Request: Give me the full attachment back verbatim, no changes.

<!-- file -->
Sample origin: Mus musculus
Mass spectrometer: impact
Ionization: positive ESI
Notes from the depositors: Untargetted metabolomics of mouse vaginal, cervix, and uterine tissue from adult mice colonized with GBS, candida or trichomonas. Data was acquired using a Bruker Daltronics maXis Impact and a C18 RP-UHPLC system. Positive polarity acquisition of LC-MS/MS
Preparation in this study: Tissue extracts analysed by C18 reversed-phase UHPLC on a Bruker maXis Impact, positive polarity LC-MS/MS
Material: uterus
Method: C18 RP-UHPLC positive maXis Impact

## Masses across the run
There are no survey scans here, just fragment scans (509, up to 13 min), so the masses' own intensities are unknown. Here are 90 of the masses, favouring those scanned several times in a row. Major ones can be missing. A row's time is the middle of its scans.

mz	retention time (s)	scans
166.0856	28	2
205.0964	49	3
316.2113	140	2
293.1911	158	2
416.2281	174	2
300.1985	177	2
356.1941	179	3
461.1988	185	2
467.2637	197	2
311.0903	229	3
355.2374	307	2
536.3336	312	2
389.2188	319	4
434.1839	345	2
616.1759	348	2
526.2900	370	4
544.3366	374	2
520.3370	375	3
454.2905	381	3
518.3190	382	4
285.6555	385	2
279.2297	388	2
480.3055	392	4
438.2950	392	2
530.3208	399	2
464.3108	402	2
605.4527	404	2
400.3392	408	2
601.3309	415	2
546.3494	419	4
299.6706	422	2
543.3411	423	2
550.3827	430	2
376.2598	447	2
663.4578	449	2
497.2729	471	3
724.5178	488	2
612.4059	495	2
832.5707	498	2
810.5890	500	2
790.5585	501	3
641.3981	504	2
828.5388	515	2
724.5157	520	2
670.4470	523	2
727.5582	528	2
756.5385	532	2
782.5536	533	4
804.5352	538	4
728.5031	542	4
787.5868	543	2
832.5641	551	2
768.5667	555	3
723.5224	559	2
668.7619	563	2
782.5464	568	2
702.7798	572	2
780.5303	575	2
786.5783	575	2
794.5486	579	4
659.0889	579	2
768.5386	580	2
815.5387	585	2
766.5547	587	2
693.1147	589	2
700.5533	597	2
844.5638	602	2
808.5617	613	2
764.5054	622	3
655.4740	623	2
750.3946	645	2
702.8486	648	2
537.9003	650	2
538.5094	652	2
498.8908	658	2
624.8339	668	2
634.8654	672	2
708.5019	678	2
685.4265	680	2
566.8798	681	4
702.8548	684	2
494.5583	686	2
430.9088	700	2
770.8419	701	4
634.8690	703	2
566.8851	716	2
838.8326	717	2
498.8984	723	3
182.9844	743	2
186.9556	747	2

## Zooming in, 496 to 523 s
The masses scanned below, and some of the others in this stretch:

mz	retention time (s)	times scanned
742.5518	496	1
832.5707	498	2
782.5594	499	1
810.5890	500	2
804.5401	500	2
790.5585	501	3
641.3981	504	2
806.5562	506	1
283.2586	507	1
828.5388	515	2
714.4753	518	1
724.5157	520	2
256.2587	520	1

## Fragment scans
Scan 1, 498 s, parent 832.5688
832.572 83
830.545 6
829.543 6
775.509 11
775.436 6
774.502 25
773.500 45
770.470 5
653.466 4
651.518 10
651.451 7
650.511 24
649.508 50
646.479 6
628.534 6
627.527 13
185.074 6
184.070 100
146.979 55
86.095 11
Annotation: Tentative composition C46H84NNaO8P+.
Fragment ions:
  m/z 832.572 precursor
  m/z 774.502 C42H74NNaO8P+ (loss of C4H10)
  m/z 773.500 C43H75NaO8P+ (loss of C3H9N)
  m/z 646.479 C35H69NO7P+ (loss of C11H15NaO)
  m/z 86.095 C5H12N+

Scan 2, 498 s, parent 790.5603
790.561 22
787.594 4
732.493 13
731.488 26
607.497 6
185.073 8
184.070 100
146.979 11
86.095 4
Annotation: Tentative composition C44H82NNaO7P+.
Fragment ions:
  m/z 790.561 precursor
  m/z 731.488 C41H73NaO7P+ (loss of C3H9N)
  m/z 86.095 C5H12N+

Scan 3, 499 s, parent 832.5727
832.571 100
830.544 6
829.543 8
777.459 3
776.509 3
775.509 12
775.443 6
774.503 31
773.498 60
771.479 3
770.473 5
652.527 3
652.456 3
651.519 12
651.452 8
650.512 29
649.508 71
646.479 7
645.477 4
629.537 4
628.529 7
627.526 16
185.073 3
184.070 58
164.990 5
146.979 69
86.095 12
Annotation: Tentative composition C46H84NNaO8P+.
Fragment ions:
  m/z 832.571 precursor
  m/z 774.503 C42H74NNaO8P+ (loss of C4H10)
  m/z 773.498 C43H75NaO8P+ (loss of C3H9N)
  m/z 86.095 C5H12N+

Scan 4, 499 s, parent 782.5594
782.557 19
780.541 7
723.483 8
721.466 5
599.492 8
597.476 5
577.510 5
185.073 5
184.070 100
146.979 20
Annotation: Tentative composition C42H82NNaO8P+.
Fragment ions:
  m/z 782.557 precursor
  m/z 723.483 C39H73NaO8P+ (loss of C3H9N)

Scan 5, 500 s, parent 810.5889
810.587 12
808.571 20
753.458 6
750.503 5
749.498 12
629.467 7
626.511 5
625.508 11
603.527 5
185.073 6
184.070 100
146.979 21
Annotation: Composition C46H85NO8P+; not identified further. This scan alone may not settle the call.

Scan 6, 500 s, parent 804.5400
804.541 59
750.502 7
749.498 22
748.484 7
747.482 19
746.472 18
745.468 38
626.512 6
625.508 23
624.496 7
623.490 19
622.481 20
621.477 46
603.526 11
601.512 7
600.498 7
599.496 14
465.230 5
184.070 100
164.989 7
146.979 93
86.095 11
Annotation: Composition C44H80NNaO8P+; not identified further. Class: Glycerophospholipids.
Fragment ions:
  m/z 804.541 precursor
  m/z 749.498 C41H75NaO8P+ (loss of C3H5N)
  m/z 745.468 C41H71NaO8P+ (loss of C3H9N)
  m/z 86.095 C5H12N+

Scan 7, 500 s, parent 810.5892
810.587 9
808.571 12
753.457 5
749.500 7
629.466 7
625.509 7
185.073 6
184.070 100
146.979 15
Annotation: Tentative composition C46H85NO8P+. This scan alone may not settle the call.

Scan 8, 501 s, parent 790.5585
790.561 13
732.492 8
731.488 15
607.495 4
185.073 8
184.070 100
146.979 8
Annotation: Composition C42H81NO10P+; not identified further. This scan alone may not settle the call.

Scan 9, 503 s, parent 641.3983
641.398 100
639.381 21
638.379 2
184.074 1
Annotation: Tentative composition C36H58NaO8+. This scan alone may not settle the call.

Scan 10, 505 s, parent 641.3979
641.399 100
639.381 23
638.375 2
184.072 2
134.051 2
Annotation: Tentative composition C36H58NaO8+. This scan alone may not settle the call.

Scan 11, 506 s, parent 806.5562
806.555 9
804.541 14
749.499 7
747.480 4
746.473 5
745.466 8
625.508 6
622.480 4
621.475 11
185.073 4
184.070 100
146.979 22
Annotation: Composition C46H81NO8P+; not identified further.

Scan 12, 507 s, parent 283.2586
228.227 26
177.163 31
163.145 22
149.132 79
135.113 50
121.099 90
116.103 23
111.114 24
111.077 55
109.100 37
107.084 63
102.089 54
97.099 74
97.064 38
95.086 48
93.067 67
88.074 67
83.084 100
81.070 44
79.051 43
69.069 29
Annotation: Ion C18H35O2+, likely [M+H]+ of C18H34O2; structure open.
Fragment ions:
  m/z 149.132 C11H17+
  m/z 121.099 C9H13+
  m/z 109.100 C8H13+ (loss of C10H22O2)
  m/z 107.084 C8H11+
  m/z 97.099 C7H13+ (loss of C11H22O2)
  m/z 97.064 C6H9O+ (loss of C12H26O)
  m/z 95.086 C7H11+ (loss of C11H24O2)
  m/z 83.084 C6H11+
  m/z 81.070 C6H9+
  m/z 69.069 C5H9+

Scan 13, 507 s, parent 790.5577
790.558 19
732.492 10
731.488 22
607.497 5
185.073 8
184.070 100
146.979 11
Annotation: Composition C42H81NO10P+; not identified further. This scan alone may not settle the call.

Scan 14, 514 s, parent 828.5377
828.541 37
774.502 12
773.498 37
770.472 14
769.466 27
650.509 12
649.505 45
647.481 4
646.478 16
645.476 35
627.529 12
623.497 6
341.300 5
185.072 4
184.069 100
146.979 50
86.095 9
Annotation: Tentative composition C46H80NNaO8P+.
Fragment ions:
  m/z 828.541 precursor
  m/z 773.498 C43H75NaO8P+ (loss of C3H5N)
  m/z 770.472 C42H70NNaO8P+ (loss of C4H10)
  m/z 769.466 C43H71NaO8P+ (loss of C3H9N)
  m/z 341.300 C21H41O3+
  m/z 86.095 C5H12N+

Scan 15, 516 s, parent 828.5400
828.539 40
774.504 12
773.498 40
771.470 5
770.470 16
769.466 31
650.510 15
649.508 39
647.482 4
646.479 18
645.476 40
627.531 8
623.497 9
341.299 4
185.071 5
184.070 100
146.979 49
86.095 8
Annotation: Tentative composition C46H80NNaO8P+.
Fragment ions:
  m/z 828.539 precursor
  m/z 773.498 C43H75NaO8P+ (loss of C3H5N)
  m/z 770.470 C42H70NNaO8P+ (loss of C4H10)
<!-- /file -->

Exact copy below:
Sample origin: Mus musculus
Mass spectrometer: impact
Ionization: positive ESI
Notes from the depositors: Untargetted metabolomics of mouse vaginal, cervix, and uterine tissue from adult mice colonized with GBS, candida or trichomonas. Data was acquired using a Bruker Daltronics maXis Impact and a C18 RP-UHPLC system. Positive polarity acquisition of LC-MS/MS
Preparation in this study: Tissue extracts analysed by C18 reversed-phase UHPLC on a Bruker maXis Impact, positive polarity LC-MS/MS
Material: uterus
Method: C18 RP-UHPLC positive maXis Impact

## Masses across the run
There are no survey scans here, just fragment scans (509, up to 13 min), so the masses' own intensities are unknown. Here are 90 of the masses, favouring those scanned several times in a row. Major ones can be missing. A row's time is the middle of its scans.

mz	retention time (s)	scans
166.0856	28	2
205.0964	49	3
316.2113	140	2
293.1911	158	2
416.2281	174	2
300.1985	177	2
356.1941	179	3
461.1988	185	2
467.2637	197	2
311.0903	229	3
355.2374	307	2
536.3336	312	2
389.2188	319	4
434.1839	345	2
616.1759	348	2
526.2900	370	4
544.3366	374	2
520.3370	375	3
454.2905	381	3
518.3190	382	4
285.6555	385	2
279.2297	388	2
480.3055	392	4
438.2950	392	2
530.3208	399	2
464.3108	402	2
605.4527	404	2
400.3392	408	2
601.3309	415	2
546.3494	419	4
299.6706	422	2
543.3411	423	2
550.3827	430	2
376.2598	447	2
663.4578	449	2
497.2729	471	3
724.5178	488	2
612.4059	495	2
832.5707	498	2
810.5890	500	2
790.5585	501	3
641.3981	504	2
828.5388	515	2
724.5157	520	2
670.4470	523	2
727.5582	528	2
756.5385	532	2
782.5536	533	4
804.5352	538	4
728.5031	542	4
787.5868	543	2
832.5641	551	2
768.5667	555	3
723.5224	559	2
668.7619	563	2
782.5464	568	2
702.7798	572	2
780.5303	575	2
786.5783	575	2
794.5486	579	4
659.0889	579	2
768.5386	580	2
815.5387	585	2
766.5547	587	2
693.1147	589	2
700.5533	597	2
844.5638	602	2
808.5617	613	2
764.5054	622	3
655.4740	623	2
750.3946	645	2
702.8486	648	2
537.9003	650	2
538.5094	652	2
498.8908	658	2
624.8339	668	2
634.8654	672	2
708.5019	678	2
685.4265	680	2
566.8798	681	4
702.8548	684	2
494.5583	686	2
430.9088	700	2
770.8419	701	4
634.8690	703	2
566.8851	716	2
838.8326	717	2
498.8984	723	3
182.9844	743	2
186.9556	747	2

## Zooming in, 496 to 523 s
The masses scanned below, and some of the others in this stretch:

mz	retention time (s)	times scanned
742.5518	496	1
832.5707	498	2
782.5594	499	1
810.5890	500	2
804.5401	500	2
790.5585	501	3
641.3981	504	2
806.5562	506	1
283.2586	507	1
828.5388	515	2
714.4753	518	1
724.5157	520	2
256.2587	520	1

## Fragment scans
Scan 1, 498 s, parent 832.5688
832.572 83
830.545 6
829.543 6
775.509 11
775.436 6
774.502 25
773.500 45
770.470 5
653.466 4
651.518 10
651.451 7
650.511 24
649.508 50
646.479 6
628.534 6
627.527 13
185.074 6
184.070 100
146.979 55
86.095 11
Annotation: Tentative composition C46H84NNaO8P+.
Fragment ions:
  m/z 832.572 precursor
  m/z 774.502 C42H74NNaO8P+ (loss of C4H10)
  m/z 773.500 C43H75NaO8P+ (loss of C3H9N)
  m/z 646.479 C35H69NO7P+ (loss of C11H15NaO)
  m/z 86.095 C5H12N+

Scan 2, 498 s, parent 790.5603
790.561 22
787.594 4
732.493 13
731.488 26
607.497 6
185.073 8
184.070 100
146.979 11
86.095 4
Annotation: Tentative composition C44H82NNaO7P+.
Fragment ions:
  m/z 790.561 precursor
  m/z 731.488 C41H73NaO7P+ (loss of C3H9N)
  m/z 86.095 C5H12N+

Scan 3, 499 s, parent 832.5727
832.571 100
830.544 6
829.543 8
777.459 3
776.509 3
775.509 12
775.443 6
774.503 31
773.498 60
771.479 3
770.473 5
652.527 3
652.456 3
651.519 12
651.452 8
650.512 29
649.508 71
646.479 7
645.477 4
629.537 4
628.529 7
627.526 16
185.073 3
184.070 58
164.990 5
146.979 69
86.095 12
Annotation: Tentative composition C46H84NNaO8P+.
Fragment ions:
  m/z 832.571 precursor
  m/z 774.503 C42H74NNaO8P+ (loss of C4H10)
  m/z 773.498 C43H75NaO8P+ (loss of C3H9N)
  m/z 86.095 C5H12N+

Scan 4, 499 s, parent 782.5594
782.557 19
780.541 7
723.483 8
721.466 5
599.492 8
597.476 5
577.510 5
185.073 5
184.070 100
146.979 20
Annotation: Tentative composition C42H82NNaO8P+.
Fragment ions:
  m/z 782.557 precursor
  m/z 723.483 C39H73NaO8P+ (loss of C3H9N)

Scan 5, 500 s, parent 810.5889
810.587 12
808.571 20
753.458 6
750.503 5
749.498 12
629.467 7
626.511 5
625.508 11
603.527 5
185.073 6
184.070 100
146.979 21
Annotation: Composition C46H85NO8P+; not identified further. This scan alone may not settle the call.

Scan 6, 500 s, parent 804.5400
804.541 59
750.502 7
749.498 22
748.484 7
747.482 19
746.472 18
745.468 38
626.512 6
625.508 23
624.496 7
623.490 19
622.481 20
621.477 46
603.526 11
601.512 7
600.498 7
599.496 14
465.230 5
184.070 100
164.989 7
146.979 93
86.095 11
Annotation: Composition C44H80NNaO8P+; not identified further. Class: Glycerophospholipids.
Fragment ions:
  m/z 804.541 precursor
  m/z 749.498 C41H75NaO8P+ (loss of C3H5N)
  m/z 745.468 C41H71NaO8P+ (loss of C3H9N)
  m/z 86.095 C5H12N+

Scan 7, 500 s, parent 810.5892
810.587 9
808.571 12
753.457 5
749.500 7
629.466 7
625.509 7
185.073 6
184.070 100
146.979 15
Annotation: Tentative composition C46H85NO8P+. This scan alone may not settle the call.

Scan 8, 501 s, parent 790.5585
790.561 13
732.492 8
731.488 15
607.495 4
185.073 8
184.070 100
146.979 8
Annotation: Composition C42H81NO10P+; not identified further. This scan alone may not settle the call.

Scan 9, 503 s, parent 641.3983
641.398 100
639.381 21
638.379 2
184.074 1
Annotation: Tentative composition C36H58NaO8+. This scan alone may not settle the call.

Scan 10, 505 s, parent 641.3979
641.399 100
639.381 23
638.375 2
184.072 2
134.051 2
Annotation: Tentative composition C36H58NaO8+. This scan alone may not settle the call.

Scan 11, 506 s, parent 806.5562
806.555 9
804.541 14
749.499 7
747.480 4
746.473 5
745.466 8
625.508 6
622.480 4
621.475 11
185.073 4
184.070 100
146.979 22
Annotation: Composition C46H81NO8P+; not identified further.

Scan 12, 507 s, parent 283.2586
228.227 26
177.163 31
163.145 22
149.132 79
135.113 50
121.099 90
116.103 23
111.114 24
111.077 55
109.100 37
107.084 63
102.089 54
97.099 74
97.064 38
95.086 48
93.067 67
88.074 67
83.084 100
81.070 44
79.051 43
69.069 29
Annotation: Ion C18H35O2+, likely [M+H]+ of C18H34O2; structure open.
Fragment ions:
  m/z 149.132 C11H17+
  m/z 121.099 C9H13+
  m/z 109.100 C8H13+ (loss of C10H22O2)
  m/z 107.084 C8H11+
  m/z 97.099 C7H13+ (loss of C11H22O2)
  m/z 97.064 C6H9O+ (loss of C12H26O)
  m/z 95.086 C7H11+ (loss of C11H24O2)
  m/z 83.084 C6H11+
  m/z 81.070 C6H9+
  m/z 69.069 C5H9+

Scan 13, 507 s, parent 790.5577
790.558 19
732.492 10
731.488 22
607.497 5
185.073 8
184.070 100
146.979 11
Annotation: Composition C42H81NO10P+; not identified further. This scan alone may not settle the call.

Scan 14, 514 s, parent 828.5377
828.541 37
774.502 12
773.498 37
770.472 14
769.466 27
650.509 12
649.505 45
647.481 4
646.478 16
645.476 35
627.529 12
623.497 6
341.300 5
185.072 4
184.069 100
146.979 50
86.095 9
Annotation: Tentative composition C46H80NNaO8P+.
Fragment ions:
  m/z 828.541 precursor
  m/z 773.498 C43H75NaO8P+ (loss of C3H5N)
  m/z 770.472 C42H70NNaO8P+ (loss of C4H10)
  m/z 769.466 C43H71NaO8P+ (loss of C3H9N)
  m/z 341.300 C21H41O3+
  m/z 86.095 C5H12N+

Scan 15, 516 s, parent 828.5400
828.539 40
774.504 12
773.498 40
771.470 5
770.470 16
769.466 31
650.510 15
649.508 39
647.482 4
646.479 18
645.476 40
627.531 8
623.497 9
341.299 4
185.071 5
184.070 100
146.979 49
86.095 8
Annotation: Tentative composition C46H80NNaO8P+.
Fragment ions:
  m/z 828.539 precursor
  m/z 773.498 C43H75NaO8P+ (loss of C3H5N)
  m/z 770.470 C42H70NNaO8P+ (loss of C4H10)